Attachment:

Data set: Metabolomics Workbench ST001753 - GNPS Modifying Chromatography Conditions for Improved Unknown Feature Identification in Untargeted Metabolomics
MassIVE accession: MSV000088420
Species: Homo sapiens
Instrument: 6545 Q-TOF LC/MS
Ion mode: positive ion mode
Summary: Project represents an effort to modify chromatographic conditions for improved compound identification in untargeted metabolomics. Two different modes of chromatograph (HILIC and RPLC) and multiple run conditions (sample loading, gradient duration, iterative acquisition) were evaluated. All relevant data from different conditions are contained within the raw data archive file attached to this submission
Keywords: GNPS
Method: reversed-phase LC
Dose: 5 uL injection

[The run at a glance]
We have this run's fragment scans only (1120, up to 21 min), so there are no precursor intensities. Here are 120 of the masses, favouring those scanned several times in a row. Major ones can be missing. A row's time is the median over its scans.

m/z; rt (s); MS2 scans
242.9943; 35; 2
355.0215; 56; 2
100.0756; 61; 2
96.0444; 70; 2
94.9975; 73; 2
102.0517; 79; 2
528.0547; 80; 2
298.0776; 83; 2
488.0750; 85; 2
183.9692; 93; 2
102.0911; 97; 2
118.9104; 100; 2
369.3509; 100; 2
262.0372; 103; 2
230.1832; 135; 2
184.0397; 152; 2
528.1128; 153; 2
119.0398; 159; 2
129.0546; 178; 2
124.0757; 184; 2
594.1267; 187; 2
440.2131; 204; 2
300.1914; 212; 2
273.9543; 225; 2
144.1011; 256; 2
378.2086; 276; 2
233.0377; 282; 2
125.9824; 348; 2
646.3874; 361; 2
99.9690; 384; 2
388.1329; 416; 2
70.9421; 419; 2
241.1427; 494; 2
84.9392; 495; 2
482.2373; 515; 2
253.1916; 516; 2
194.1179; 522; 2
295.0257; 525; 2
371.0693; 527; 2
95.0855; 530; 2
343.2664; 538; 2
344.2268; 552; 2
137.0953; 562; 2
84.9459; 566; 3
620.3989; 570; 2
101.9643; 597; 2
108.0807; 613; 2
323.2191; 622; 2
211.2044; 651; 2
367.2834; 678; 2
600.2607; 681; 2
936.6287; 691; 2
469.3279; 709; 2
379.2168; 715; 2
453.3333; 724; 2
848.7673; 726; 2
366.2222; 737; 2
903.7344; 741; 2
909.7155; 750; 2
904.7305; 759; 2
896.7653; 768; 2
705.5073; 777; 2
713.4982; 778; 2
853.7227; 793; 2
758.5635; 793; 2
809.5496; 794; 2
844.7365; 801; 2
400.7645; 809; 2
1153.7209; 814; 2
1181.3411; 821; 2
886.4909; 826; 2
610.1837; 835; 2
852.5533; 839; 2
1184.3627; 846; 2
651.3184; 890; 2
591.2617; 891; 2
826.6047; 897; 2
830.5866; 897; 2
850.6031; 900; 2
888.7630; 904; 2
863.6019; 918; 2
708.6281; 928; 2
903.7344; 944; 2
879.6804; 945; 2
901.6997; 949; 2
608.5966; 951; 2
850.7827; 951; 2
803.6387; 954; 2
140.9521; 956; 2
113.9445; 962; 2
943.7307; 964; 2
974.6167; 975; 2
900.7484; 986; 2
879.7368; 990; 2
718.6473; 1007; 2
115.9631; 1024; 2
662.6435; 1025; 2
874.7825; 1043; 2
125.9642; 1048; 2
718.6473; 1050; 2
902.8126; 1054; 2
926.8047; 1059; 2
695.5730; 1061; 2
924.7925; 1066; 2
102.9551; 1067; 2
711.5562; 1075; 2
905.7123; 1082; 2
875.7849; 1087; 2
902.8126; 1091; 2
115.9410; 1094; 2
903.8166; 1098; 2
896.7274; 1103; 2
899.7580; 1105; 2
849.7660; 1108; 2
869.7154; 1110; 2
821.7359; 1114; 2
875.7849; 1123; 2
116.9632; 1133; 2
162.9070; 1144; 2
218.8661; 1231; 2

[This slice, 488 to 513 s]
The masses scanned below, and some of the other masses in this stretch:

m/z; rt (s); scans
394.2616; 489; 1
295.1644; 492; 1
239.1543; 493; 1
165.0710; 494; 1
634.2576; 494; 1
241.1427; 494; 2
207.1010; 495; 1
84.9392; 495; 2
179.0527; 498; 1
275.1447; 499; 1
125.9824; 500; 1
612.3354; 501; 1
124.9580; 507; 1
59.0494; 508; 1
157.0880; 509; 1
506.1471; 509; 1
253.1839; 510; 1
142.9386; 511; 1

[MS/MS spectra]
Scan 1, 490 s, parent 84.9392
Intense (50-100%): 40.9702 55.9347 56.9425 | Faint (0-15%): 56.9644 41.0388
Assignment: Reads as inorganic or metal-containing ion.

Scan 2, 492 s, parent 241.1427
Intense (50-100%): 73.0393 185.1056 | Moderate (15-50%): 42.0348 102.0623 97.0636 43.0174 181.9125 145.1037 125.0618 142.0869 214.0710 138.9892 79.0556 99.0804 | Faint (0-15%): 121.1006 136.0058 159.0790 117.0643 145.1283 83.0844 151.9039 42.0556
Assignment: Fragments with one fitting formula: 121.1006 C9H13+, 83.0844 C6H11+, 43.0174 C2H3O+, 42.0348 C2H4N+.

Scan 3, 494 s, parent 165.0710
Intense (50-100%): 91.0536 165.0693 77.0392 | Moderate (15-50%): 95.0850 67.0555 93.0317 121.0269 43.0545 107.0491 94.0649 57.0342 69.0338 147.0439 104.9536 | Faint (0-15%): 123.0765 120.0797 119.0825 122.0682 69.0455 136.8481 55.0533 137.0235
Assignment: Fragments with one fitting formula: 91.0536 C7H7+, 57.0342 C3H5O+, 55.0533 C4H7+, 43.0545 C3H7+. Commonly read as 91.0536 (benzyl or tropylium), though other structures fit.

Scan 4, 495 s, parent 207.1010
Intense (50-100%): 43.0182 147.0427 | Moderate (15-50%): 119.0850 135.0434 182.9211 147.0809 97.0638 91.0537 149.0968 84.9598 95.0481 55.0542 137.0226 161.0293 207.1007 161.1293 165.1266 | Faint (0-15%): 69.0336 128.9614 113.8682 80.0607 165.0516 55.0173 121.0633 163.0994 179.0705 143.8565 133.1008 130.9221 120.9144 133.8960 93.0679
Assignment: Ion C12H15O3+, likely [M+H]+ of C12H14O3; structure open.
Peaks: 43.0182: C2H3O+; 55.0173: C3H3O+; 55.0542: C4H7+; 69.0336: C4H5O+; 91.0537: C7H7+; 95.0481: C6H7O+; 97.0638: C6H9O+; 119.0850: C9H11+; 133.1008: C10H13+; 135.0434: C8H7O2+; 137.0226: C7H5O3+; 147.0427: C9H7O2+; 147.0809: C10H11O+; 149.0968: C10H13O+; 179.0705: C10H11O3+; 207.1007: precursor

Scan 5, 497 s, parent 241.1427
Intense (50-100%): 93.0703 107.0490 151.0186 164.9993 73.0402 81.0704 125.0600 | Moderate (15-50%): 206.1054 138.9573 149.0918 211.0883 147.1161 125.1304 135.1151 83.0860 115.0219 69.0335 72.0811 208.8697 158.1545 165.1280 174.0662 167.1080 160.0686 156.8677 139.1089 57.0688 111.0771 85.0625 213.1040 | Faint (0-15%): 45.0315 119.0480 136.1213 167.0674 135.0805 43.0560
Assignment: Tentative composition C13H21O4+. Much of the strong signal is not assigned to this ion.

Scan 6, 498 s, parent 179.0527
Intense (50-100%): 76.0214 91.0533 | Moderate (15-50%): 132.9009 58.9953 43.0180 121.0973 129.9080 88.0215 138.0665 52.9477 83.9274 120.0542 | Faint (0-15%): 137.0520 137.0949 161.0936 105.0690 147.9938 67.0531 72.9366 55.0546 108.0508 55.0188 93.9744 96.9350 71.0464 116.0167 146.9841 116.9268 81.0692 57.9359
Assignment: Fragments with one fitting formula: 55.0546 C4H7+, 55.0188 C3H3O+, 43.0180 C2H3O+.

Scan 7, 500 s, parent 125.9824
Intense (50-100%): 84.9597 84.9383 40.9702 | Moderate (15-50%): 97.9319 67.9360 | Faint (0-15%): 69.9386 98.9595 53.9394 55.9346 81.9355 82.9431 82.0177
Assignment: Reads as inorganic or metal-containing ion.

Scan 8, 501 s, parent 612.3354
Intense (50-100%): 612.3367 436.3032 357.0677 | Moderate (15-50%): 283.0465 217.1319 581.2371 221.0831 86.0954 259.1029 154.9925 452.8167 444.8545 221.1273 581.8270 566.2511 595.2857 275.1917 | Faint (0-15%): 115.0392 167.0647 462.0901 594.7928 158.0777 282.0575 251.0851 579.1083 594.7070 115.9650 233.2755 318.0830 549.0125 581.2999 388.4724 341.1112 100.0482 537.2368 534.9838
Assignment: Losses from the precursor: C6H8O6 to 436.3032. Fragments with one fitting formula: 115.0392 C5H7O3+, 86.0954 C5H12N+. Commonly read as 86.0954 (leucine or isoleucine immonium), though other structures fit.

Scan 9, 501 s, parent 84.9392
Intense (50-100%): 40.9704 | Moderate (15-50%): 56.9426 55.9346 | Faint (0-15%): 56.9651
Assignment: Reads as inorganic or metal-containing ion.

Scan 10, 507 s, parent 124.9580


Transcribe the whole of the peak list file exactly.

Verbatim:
Data set: Metabolomics Workbench ST001753 - GNPS Modifying Chromatography Conditions for Improved Unknown Feature Identification in Untargeted Metabolomics
MassIVE accession: MSV000088420
Species: Homo sapiens
Instrument: 6545 Q-TOF LC/MS
Ion mode: positive ion mode
Summary: Project represents an effort to modify chromatographic conditions for improved compound identification in untargeted metabolomics. Two different modes of chromatograph (HILIC and RPLC) and multiple run conditions (sample loading, gradient duration, iterative acquisition) were evaluated. All relevant data from different conditions are contained within the raw data archive file attached to this submission
Keywords: GNPS
Method: reversed-phase LC
Dose: 5 uL injection

[The run at a glance]
We have this run's fragment scans only (1120, up to 21 min), so there are no precursor intensities. Here are 120 of the masses, favouring those scanned several times in a row. Major ones can be missing. A row's time is the median over its scans.

m/z; rt (s); MS2 scans
242.9943; 35; 2
355.0215; 56; 2
100.0756; 61; 2
96.0444; 70; 2
94.9975; 73; 2
102.0517; 79; 2
528.0547; 80; 2
298.0776; 83; 2
488.0750; 85; 2
183.9692; 93; 2
102.0911; 97; 2
118.9104; 100; 2
369.3509; 100; 2
262.0372; 103; 2
230.1832; 135; 2
184.0397; 152; 2
528.1128; 153; 2
119.0398; 159; 2
129.0546; 178; 2
124.0757; 184; 2
594.1267; 187; 2
440.2131; 204; 2
300.1914; 212; 2
273.9543; 225; 2
144.1011; 256; 2
378.2086; 276; 2
233.0377; 282; 2
125.9824; 348; 2
646.3874; 361; 2
99.9690; 384; 2
388.1329; 416; 2
70.9421; 419; 2
241.1427; 494; 2
84.9392; 495; 2
482.2373; 515; 2
253.1916; 516; 2
194.1179; 522; 2
295.0257; 525; 2
371.0693; 527; 2
95.0855; 530; 2
343.2664; 538; 2
344.2268; 552; 2
137.0953; 562; 2
84.9459; 566; 3
620.3989; 570; 2
101.9643; 597; 2
108.0807; 613; 2
323.2191; 622; 2
211.2044; 651; 2
367.2834; 678; 2
600.2607; 681; 2
936.6287; 691; 2
469.3279; 709; 2
379.2168; 715; 2
453.3333; 724; 2
848.7673; 726; 2
366.2222; 737; 2
903.7344; 741; 2
909.7155; 750; 2
904.7305; 759; 2
896.7653; 768; 2
705.5073; 777; 2
713.4982; 778; 2
853.7227; 793; 2
758.5635; 793; 2
809.5496; 794; 2
844.7365; 801; 2
400.7645; 809; 2
1153.7209; 814; 2
1181.3411; 821; 2
886.4909; 826; 2
610.1837; 835; 2
852.5533; 839; 2
1184.3627; 846; 2
651.3184; 890; 2
591.2617; 891; 2
826.6047; 897; 2
830.5866; 897; 2
850.6031; 900; 2
888.7630; 904; 2
863.6019; 918; 2
708.6281; 928; 2
903.7344; 944; 2
879.6804; 945; 2
901.6997; 949; 2
608.5966; 951; 2
850.7827; 951; 2
803.6387; 954; 2
140.9521; 956; 2
113.9445; 962; 2
943.7307; 964; 2
974.6167; 975; 2
900.7484; 986; 2
879.7368; 990; 2
718.6473; 1007; 2
115.9631; 1024; 2
662.6435; 1025; 2
874.7825; 1043; 2
125.9642; 1048; 2
718.6473; 1050; 2
902.8126; 1054; 2
926.8047; 1059; 2
695.5730; 1061; 2
924.7925; 1066; 2
102.9551; 1067; 2
711.5562; 1075; 2
905.7123; 1082; 2
875.7849; 1087; 2
902.8126; 1091; 2
115.9410; 1094; 2
903.8166; 1098; 2
896.7274; 1103; 2
899.7580; 1105; 2
849.7660; 1108; 2
869.7154; 1110; 2
821.7359; 1114; 2
875.7849; 1123; 2
116.9632; 1133; 2
162.9070; 1144; 2
218.8661; 1231; 2

[This slice, 488 to 513 s]
The masses scanned below, and some of the other masses in this stretch:

m/z; rt (s); scans
394.2616; 489; 1
295.1644; 492; 1
239.1543; 493; 1
165.0710; 494; 1
634.2576; 494; 1
241.1427; 494; 2
207.1010; 495; 1
84.9392; 495; 2
179.0527; 498; 1
275.1447; 499; 1
125.9824; 500; 1
612.3354; 501; 1
124.9580; 507; 1
59.0494; 508; 1
157.0880; 509; 1
506.1471; 509; 1
253.1839; 510; 1
142.9386; 511; 1

[MS/MS spectra]
Scan 1, 490 s, parent 84.9392
Intense (50-100%): 40.9702 55.9347 56.9425 | Faint (0-15%): 56.9644 41.0388
Assignment: Reads as inorganic or metal-containing ion.

Scan 2, 492 s, parent 241.1427
Intense (50-100%): 73.0393 185.1056 | Moderate (15-50%): 42.0348 102.0623 97.0636 43.0174 181.9125 145.1037 125.0618 142.0869 214.0710 138.9892 79.0556 99.0804 | Faint (0-15%): 121.1006 136.0058 159.0790 117.0643 145.1283 83.0844 151.9039 42.0556
Assignment: Fragments with one fitting formula: 121.1006 C9H13+, 83.0844 C6H11+, 43.0174 C2H3O+, 42.0348 C2H4N+.

Scan 3, 494 s, parent 165.0710
Intense (50-100%): 91.0536 165.0693 77.0392 | Moderate (15-50%): 95.0850 67.0555 93.0317 121.0269 43.0545 107.0491 94.0649 57.0342 69.0338 147.0439 104.9536 | Faint (0-15%): 123.0765 120.0797 119.0825 122.0682 69.0455 136.8481 55.0533 137.0235
Assignment: Fragments with one fitting formula: 91.0536 C7H7+, 57.0342 C3H5O+, 55.0533 C4H7+, 43.0545 C3H7+. Commonly read as 91.0536 (benzyl or tropylium), though other structures fit.

Scan 4, 495 s, parent 207.1010
Intense (50-100%): 43.0182 147.0427 | Moderate (15-50%): 119.0850 135.0434 182.9211 147.0809 97.0638 91.0537 149.0968 84.9598 95.0481 55.0542 137.0226 161.0293 207.1007 161.1293 165.1266 | Faint (0-15%): 69.0336 128.9614 113.8682 80.0607 165.0516 55.0173 121.0633 163.0994 179.0705 143.8565 133.1008 130.9221 120.9144 133.8960 93.0679
Assignment: Ion C12H15O3+, likely [M+H]+ of C12H14O3; structure open.
Peaks: 43.0182: C2H3O+; 55.0173: C3H3O+; 55.0542: C4H7+; 69.0336: C4H5O+; 91.0537: C7H7+; 95.0481: C6H7O+; 97.0638: C6H9O+; 119.0850: C9H11+; 133.1008: C10H13+; 135.0434: C8H7O2+; 137.0226: C7H5O3+; 147.0427: C9H7O2+; 147.0809: C10H11O+; 149.0968: C10H13O+; 179.0705: C10H11O3+; 207.1007: precursor

Scan 5, 497 s, parent 241.1427
Intense (50-100%): 93.0703 107.0490 151.0186 164.9993 73.0402 81.0704 125.0600 | Moderate (15-50%): 206.1054 138.9573 149.0918 211.0883 147.1161 125.1304 135.1151 83.0860 115.0219 69.0335 72.0811 208.8697 158.1545 165.1280 174.0662 167.1080 160.0686 156.8677 139.1089 57.0688 111.0771 85.0625 213.1040 | Faint (0-15%): 45.0315 119.0480 136.1213 167.0674 135.0805 43.0560
Assignment: Tentative composition C13H21O4+. Much of the strong signal is not assigned to this ion.

Scan 6, 498 s, parent 179.0527
Intense (50-100%): 76.0214 91.0533 | Moderate (15-50%): 132.9009 58.9953 43.0180 121.0973 129.9080 88.0215 138.0665 52.9477 83.9274 120.0542 | Faint (0-15%): 137.0520 137.0949 161.0936 105.0690 147.9938 67.0531 72.9366 55.0546 108.0508 55.0188 93.9744 96.9350 71.0464 116.0167 146.9841 116.9268 81.0692 57.9359
Assignment: Fragments with one fitting formula: 55.0546 C4H7+, 55.0188 C3H3O+, 43.0180 C2H3O+.

Scan 7, 500 s, parent 125.9824
Intense (50-100%): 84.9597 84.9383 40.9702 | Moderate (15-50%): 97.9319 67.9360 | Faint (0-15%): 69.9386 98.9595 53.9394 55.9346 81.9355 82.9431 82.0177
Assignment: Reads as inorganic or metal-containing ion.

Scan 8, 501 s, parent 612.3354
Intense (50-100%): 612.3367 436.3032 357.0677 | Moderate (15-50%): 283.0465 217.1319 581.2371 221.0831 86.0954 259.1029 154.9925 452.8167 444.8545 221.1273 581.8270 566.2511 595.2857 275.1917 | Faint (0-15%): 115.0392 167.0647 462.0901 594.7928 158.0777 282.0575 251.0851 579.1083 594.7070 115.9650 233.2755 318.0830 549.0125 581.2999 388.4724 341.1112 100.0482 537.2368 534.9838
Assignment: Losses from the precursor: C6H8O6 to 436.3032. Fragments with one fitting formula: 115.0392 C5H7O3+, 86.0954 C5H12N+. Commonly read as 86.0954 (leucine or isoleucine immonium), though other structures fit.

Scan 9, 501 s, parent 84.9392
Intense (50-100%): 40.9704 | Moderate (15-50%): 56.9426 55.9346 | Faint (0-15%): 56.9651
Assignment: Reads as inorganic or metal-containing ion.

Scan 10, 507 s, parent 124.9580